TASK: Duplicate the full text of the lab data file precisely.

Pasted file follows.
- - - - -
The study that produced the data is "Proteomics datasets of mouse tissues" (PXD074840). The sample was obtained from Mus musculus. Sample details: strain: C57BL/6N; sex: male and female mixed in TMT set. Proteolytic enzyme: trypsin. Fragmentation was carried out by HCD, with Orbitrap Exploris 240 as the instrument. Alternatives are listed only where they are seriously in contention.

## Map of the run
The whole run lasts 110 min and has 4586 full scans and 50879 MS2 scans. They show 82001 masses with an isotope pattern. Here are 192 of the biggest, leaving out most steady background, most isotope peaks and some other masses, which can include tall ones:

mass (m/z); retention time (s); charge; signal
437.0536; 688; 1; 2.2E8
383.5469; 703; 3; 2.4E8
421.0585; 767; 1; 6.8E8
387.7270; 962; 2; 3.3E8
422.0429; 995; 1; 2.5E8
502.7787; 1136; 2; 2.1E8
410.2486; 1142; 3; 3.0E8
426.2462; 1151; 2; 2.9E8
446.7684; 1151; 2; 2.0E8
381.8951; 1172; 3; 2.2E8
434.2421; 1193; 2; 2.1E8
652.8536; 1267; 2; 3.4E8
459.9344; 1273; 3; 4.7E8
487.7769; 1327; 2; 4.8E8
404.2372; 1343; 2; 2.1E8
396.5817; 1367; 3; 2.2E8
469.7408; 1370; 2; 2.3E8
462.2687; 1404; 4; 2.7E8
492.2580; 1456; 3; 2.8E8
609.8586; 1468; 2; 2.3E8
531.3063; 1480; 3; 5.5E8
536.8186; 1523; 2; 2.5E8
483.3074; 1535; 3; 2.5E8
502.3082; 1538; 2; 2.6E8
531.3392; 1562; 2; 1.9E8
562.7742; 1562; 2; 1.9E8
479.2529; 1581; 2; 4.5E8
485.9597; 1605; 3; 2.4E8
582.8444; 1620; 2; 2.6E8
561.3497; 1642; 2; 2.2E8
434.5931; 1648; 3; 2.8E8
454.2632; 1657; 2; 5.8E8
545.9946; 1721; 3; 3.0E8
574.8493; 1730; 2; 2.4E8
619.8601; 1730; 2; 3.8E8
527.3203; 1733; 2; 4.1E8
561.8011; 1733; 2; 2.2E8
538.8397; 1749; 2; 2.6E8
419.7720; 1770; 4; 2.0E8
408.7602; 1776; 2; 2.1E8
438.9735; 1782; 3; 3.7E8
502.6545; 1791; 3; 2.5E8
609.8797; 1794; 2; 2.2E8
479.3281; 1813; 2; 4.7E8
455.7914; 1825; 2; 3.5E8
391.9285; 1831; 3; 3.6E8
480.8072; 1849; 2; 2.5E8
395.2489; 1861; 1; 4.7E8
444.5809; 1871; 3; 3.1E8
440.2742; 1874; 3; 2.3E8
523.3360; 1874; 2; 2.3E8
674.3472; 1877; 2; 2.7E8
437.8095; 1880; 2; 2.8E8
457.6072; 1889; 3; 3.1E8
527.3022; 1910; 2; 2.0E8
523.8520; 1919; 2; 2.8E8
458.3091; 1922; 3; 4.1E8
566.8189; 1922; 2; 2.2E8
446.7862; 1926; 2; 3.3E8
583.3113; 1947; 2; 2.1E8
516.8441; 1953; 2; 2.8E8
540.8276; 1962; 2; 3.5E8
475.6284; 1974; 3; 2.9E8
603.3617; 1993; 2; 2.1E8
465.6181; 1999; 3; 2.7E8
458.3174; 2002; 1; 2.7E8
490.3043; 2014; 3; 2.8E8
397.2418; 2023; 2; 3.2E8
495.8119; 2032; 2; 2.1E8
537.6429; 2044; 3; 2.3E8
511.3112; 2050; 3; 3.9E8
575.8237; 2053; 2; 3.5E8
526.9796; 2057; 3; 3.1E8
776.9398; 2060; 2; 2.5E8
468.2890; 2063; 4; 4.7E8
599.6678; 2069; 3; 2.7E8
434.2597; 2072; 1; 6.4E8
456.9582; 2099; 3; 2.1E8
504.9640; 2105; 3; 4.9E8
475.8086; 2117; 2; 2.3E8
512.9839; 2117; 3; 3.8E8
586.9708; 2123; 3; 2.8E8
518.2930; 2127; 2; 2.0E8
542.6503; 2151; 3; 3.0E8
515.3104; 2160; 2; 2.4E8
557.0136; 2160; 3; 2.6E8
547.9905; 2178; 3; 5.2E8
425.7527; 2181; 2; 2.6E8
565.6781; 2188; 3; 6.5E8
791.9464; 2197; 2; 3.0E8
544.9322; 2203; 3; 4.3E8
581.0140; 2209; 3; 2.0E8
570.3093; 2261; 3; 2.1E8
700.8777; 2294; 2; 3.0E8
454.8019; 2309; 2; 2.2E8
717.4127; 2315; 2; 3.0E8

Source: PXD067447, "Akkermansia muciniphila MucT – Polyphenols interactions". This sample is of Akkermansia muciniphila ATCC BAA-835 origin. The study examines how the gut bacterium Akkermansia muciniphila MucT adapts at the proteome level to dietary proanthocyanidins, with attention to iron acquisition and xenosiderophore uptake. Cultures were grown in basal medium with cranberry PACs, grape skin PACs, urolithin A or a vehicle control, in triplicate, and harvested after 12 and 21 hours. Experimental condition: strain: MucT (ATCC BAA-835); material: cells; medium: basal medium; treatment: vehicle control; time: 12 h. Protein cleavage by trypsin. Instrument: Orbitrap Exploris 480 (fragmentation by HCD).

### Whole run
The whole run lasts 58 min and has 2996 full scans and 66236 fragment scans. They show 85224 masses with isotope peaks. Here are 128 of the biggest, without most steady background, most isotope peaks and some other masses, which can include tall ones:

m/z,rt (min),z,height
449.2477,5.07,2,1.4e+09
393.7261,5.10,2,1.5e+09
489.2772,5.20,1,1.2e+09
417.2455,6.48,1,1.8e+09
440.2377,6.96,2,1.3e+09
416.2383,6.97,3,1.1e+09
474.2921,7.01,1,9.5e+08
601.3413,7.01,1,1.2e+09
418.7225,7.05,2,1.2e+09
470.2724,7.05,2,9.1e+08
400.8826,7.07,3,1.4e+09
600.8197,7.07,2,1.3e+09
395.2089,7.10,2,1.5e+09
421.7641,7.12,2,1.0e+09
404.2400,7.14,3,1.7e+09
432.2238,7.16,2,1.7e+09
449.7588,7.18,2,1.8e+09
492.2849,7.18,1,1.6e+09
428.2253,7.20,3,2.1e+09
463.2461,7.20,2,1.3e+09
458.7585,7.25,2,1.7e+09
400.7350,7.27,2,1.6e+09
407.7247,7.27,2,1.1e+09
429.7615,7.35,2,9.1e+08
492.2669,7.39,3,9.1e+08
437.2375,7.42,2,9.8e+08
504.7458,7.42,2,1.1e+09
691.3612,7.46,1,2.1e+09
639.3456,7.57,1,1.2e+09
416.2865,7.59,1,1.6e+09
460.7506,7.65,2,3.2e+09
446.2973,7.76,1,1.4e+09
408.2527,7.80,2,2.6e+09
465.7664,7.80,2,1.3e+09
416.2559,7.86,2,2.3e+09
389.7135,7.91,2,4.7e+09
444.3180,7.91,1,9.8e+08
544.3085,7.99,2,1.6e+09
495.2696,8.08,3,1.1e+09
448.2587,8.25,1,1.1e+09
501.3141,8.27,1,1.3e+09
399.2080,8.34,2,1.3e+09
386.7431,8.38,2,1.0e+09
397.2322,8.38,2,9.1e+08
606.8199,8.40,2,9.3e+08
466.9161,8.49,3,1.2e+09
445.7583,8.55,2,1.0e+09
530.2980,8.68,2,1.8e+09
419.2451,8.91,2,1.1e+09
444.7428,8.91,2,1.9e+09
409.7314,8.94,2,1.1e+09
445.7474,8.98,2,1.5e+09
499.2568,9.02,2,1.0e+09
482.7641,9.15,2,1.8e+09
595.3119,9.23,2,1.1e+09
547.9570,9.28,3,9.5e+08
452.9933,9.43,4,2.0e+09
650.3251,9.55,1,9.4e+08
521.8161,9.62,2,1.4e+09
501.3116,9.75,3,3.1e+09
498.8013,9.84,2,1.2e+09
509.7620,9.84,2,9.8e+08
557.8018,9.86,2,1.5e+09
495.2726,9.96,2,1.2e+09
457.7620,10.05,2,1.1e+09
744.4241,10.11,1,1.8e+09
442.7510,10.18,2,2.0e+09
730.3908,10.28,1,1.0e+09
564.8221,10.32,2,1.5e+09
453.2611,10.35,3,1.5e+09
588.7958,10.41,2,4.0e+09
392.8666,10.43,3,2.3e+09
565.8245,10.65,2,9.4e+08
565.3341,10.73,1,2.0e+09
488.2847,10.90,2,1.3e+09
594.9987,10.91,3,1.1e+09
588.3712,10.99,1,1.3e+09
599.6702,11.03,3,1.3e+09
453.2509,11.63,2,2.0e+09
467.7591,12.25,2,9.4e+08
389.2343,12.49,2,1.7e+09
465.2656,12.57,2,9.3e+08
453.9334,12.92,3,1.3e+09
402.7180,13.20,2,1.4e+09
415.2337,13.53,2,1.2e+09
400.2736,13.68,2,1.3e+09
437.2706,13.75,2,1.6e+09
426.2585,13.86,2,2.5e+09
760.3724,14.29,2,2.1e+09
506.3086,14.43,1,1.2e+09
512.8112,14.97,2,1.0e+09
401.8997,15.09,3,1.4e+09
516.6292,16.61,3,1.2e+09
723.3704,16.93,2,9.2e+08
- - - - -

The study that produced the data is "Proteomics datasets of mouse tissues" (PXD074840). The sample was obtained from Mus musculus. Sample details: strain: C57BL/6N; sex: male and female mixed in TMT set. Proteolytic enzyme: trypsin. Fragmentation was carried out by HCD, with Orbitrap Exploris 240 as the instrument. Alternatives are listed only where they are seriously in contention.

## Map of the run
The whole run lasts 110 min and has 4586 full scans and 50879 MS2 scans. They show 82001 masses with an isotope pattern. Here are 192 of the biggest, leaving out most steady background, most isotope peaks and some other masses, which can include tall ones:

mass (m/z); retention time (s); charge; signal
437.0536; 688; 1; 2.2E8
383.5469; 703; 3; 2.4E8
421.0585; 767; 1; 6.8E8
387.7270; 962; 2; 3.3E8
422.0429; 995; 1; 2.5E8
502.7787; 1136; 2; 2.1E8
410.2486; 1142; 3; 3.0E8
426.2462; 1151; 2; 2.9E8
446.7684; 1151; 2; 2.0E8
381.8951; 1172; 3; 2.2E8
434.2421; 1193; 2; 2.1E8
652.8536; 1267; 2; 3.4E8
459.9344; 1273; 3; 4.7E8
487.7769; 1327; 2; 4.8E8
404.2372; 1343; 2; 2.1E8
396.5817; 1367; 3; 2.2E8
469.7408; 1370; 2; 2.3E8
462.2687; 1404; 4; 2.7E8
492.2580; 1456; 3; 2.8E8
609.8586; 1468; 2; 2.3E8
531.3063; 1480; 3; 5.5E8
536.8186; 1523; 2; 2.5E8
483.3074; 1535; 3; 2.5E8
502.3082; 1538; 2; 2.6E8
531.3392; 1562; 2; 1.9E8
562.7742; 1562; 2; 1.9E8
479.2529; 1581; 2; 4.5E8
485.9597; 1605; 3; 2.4E8
582.8444; 1620; 2; 2.6E8
561.3497; 1642; 2; 2.2E8
434.5931; 1648; 3; 2.8E8
454.2632; 1657; 2; 5.8E8
545.9946; 1721; 3; 3.0E8
574.8493; 1730; 2; 2.4E8
619.8601; 1730; 2; 3.8E8
527.3203; 1733; 2; 4.1E8
561.8011; 1733; 2; 2.2E8
538.8397; 1749; 2; 2.6E8
419.7720; 1770; 4; 2.0E8
408.7602; 1776; 2; 2.1E8
438.9735; 1782; 3; 3.7E8
502.6545; 1791; 3; 2.5E8
609.8797; 1794; 2; 2.2E8
479.3281; 1813; 2; 4.7E8
455.7914; 1825; 2; 3.5E8
391.9285; 1831; 3; 3.6E8
480.8072; 1849; 2; 2.5E8
395.2489; 1861; 1; 4.7E8
444.5809; 1871; 3; 3.1E8
440.2742; 1874; 3; 2.3E8
523.3360; 1874; 2; 2.3E8
674.3472; 1877; 2; 2.7E8
437.8095; 1880; 2; 2.8E8
457.6072; 1889; 3; 3.1E8
527.3022; 1910; 2; 2.0E8
523.8520; 1919; 2; 2.8E8
458.3091; 1922; 3; 4.1E8
566.8189; 1922; 2; 2.2E8
446.7862; 1926; 2; 3.3E8
583.3113; 1947; 2; 2.1E8
516.8441; 1953; 2; 2.8E8
540.8276; 1962; 2; 3.5E8
475.6284; 1974; 3; 2.9E8
603.3617; 1993; 2; 2.1E8
465.6181; 1999; 3; 2.7E8
458.3174; 2002; 1; 2.7E8
490.3043; 2014; 3; 2.8E8
397.2418; 2023; 2; 3.2E8
495.8119; 2032; 2; 2.1E8
537.6429; 2044; 3; 2.3E8
511.3112; 2050; 3; 3.9E8
575.8237; 2053; 2; 3.5E8
526.9796; 2057; 3; 3.1E8
776.9398; 2060; 2; 2.5E8
468.2890; 2063; 4; 4.7E8
599.6678; 2069; 3; 2.7E8
434.2597; 2072; 1; 6.4E8
456.9582; 2099; 3; 2.1E8
504.9640; 2105; 3; 4.9E8
475.8086; 2117; 2; 2.3E8
512.9839; 2117; 3; 3.8E8
586.9708; 2123; 3; 2.8E8
518.2930; 2127; 2; 2.0E8
542.6503; 2151; 3; 3.0E8
515.3104; 2160; 2; 2.4E8
557.0136; 2160; 3; 2.6E8
547.9905; 2178; 3; 5.2E8
425.7527; 2181; 2; 2.6E8
565.6781; 2188; 3; 6.5E8
791.9464; 2197; 2; 3.0E8
544.9322; 2203; 3; 4.3E8
581.0140; 2209; 3; 2.0E8
570.3093; 2261; 3; 2.1E8
700.8777; 2294; 2; 3.0E8
454.8019; 2309; 2; 2.2E8
717.4127; 2315; 2; 3.0E8

Source: PXD067447, "Akkermansia muciniphila MucT – Polyphenols interactions". This sample is of Akkermansia muciniphila ATCC BAA-835 origin. The study examines how the gut bacterium Akkermansia muciniphila MucT adapts at the proteome level to dietary proanthocyanidins, with attention to iron acquisition and xenosiderophore uptake. Cultures were grown in basal medium with cranberry PACs, grape skin PACs, urolithin A or a vehicle control, in triplicate, and harvested after 12 and 21 hours. Experimental condition: strain: MucT (ATCC BAA-835); material: cells; medium: basal medium; treatment: vehicle control; time: 12 h. Protein cleavage by trypsin. Instrument: Orbitrap Exploris 480 (fragmentation by HCD).

### Whole run
The whole run lasts 58 min and has 2996 full scans and 66236 fragment scans. They show 85224 masses with isotope peaks. Here are 128 of the biggest, without most steady background, most isotope peaks and some other masses, which can include tall ones:

m/z,rt (min),z,height
449.2477,5.07,2,1.4e+09
393.7261,5.10,2,1.5e+09
489.2772,5.20,1,1.2e+09
417.2455,6.48,1,1.8e+09
440.2377,6.96,2,1.3e+09
416.2383,6.97,3,1.1e+09
474.2921,7.01,1,9.5e+08
601.3413,7.01,1,1.2e+09
418.7225,7.05,2,1.2e+09
470.2724,7.05,2,9.1e+08
400.8826,7.07,3,1.4e+09
600.8197,7.07,2,1.3e+09
395.2089,7.10,2,1.5e+09
421.7641,7.12,2,1.0e+09
404.2400,7.14,3,1.7e+09
432.2238,7.16,2,1.7e+09
449.7588,7.18,2,1.8e+09
492.2849,7.18,1,1.6e+09
428.2253,7.20,3,2.1e+09
463.2461,7.20,2,1.3e+09
458.7585,7.25,2,1.7e+09
400.7350,7.27,2,1.6e+09
407.7247,7.27,2,1.1e+09
429.7615,7.35,2,9.1e+08
492.2669,7.39,3,9.1e+08
437.2375,7.42,2,9.8e+08
504.7458,7.42,2,1.1e+09
691.3612,7.46,1,2.1e+09
639.3456,7.57,1,1.2e+09
416.2865,7.59,1,1.6e+09
460.7506,7.65,2,3.2e+09
446.2973,7.76,1,1.4e+09
408.2527,7.80,2,2.6e+09
465.7664,7.80,2,1.3e+09
416.2559,7.86,2,2.3e+09
389.7135,7.91,2,4.7e+09
444.3180,7.91,1,9.8e+08
544.3085,7.99,2,1.6e+09
495.2696,8.08,3,1.1e+09
448.2587,8.25,1,1.1e+09
501.3141,8.27,1,1.3e+09
399.2080,8.34,2,1.3e+09
386.7431,8.38,2,1.0e+09
397.2322,8.38,2,9.1e+08
606.8199,8.40,2,9.3e+08
466.9161,8.49,3,1.2e+09
445.7583,8.55,2,1.0e+09
530.2980,8.68,2,1.8e+09
419.2451,8.91,2,1.1e+09
444.7428,8.91,2,1.9e+09
409.7314,8.94,2,1.1e+09
445.7474,8.98,2,1.5e+09
499.2568,9.02,2,1.0e+09
482.7641,9.15,2,1.8e+09
595.3119,9.23,2,1.1e+09
547.9570,9.28,3,9.5e+08
452.9933,9.43,4,2.0e+09
650.3251,9.55,1,9.4e+08
521.8161,9.62,2,1.4e+09
501.3116,9.75,3,3.1e+09
498.8013,9.84,2,1.2e+09
509.7620,9.84,2,9.8e+08
557.8018,9.86,2,1.5e+09
495.2726,9.96,2,1.2e+09
457.7620,10.05,2,1.1e+09
744.4241,10.11,1,1.8e+09
442.7510,10.18,2,2.0e+09
730.3908,10.28,1,1.0e+09
564.8221,10.32,2,1.5e+09
453.2611,10.35,3,1.5e+09
588.7958,10.41,2,4.0e+09
392.8666,10.43,3,2.3e+09
565.8245,10.65,2,9.4e+08
565.3341,10.73,1,2.0e+09
488.2847,10.90,2,1.3e+09
594.9987,10.91,3,1.1e+09
588.3712,10.99,1,1.3e+09
599.6702,11.03,3,1.3e+09
453.2509,11.63,2,2.0e+09
467.7591,12.25,2,9.4e+08
389.2343,12.49,2,1.7e+09
465.2656,12.57,2,9.3e+08
453.9334,12.92,3,1.3e+09
402.7180,13.20,2,1.4e+09
415.2337,13.53,2,1.2e+09
400.2736,13.68,2,1.3e+09
437.2706,13.75,2,1.6e+09
426.2585,13.86,2,2.5e+09
760.3724,14.29,2,2.1e+09
506.3086,14.43,1,1.2e+09
512.8112,14.97,2,1.0e+09
401.8997,15.09,3,1.4e+09
516.6292,16.61,3,1.2e+09
723.3704,16.93,2,9.2e+08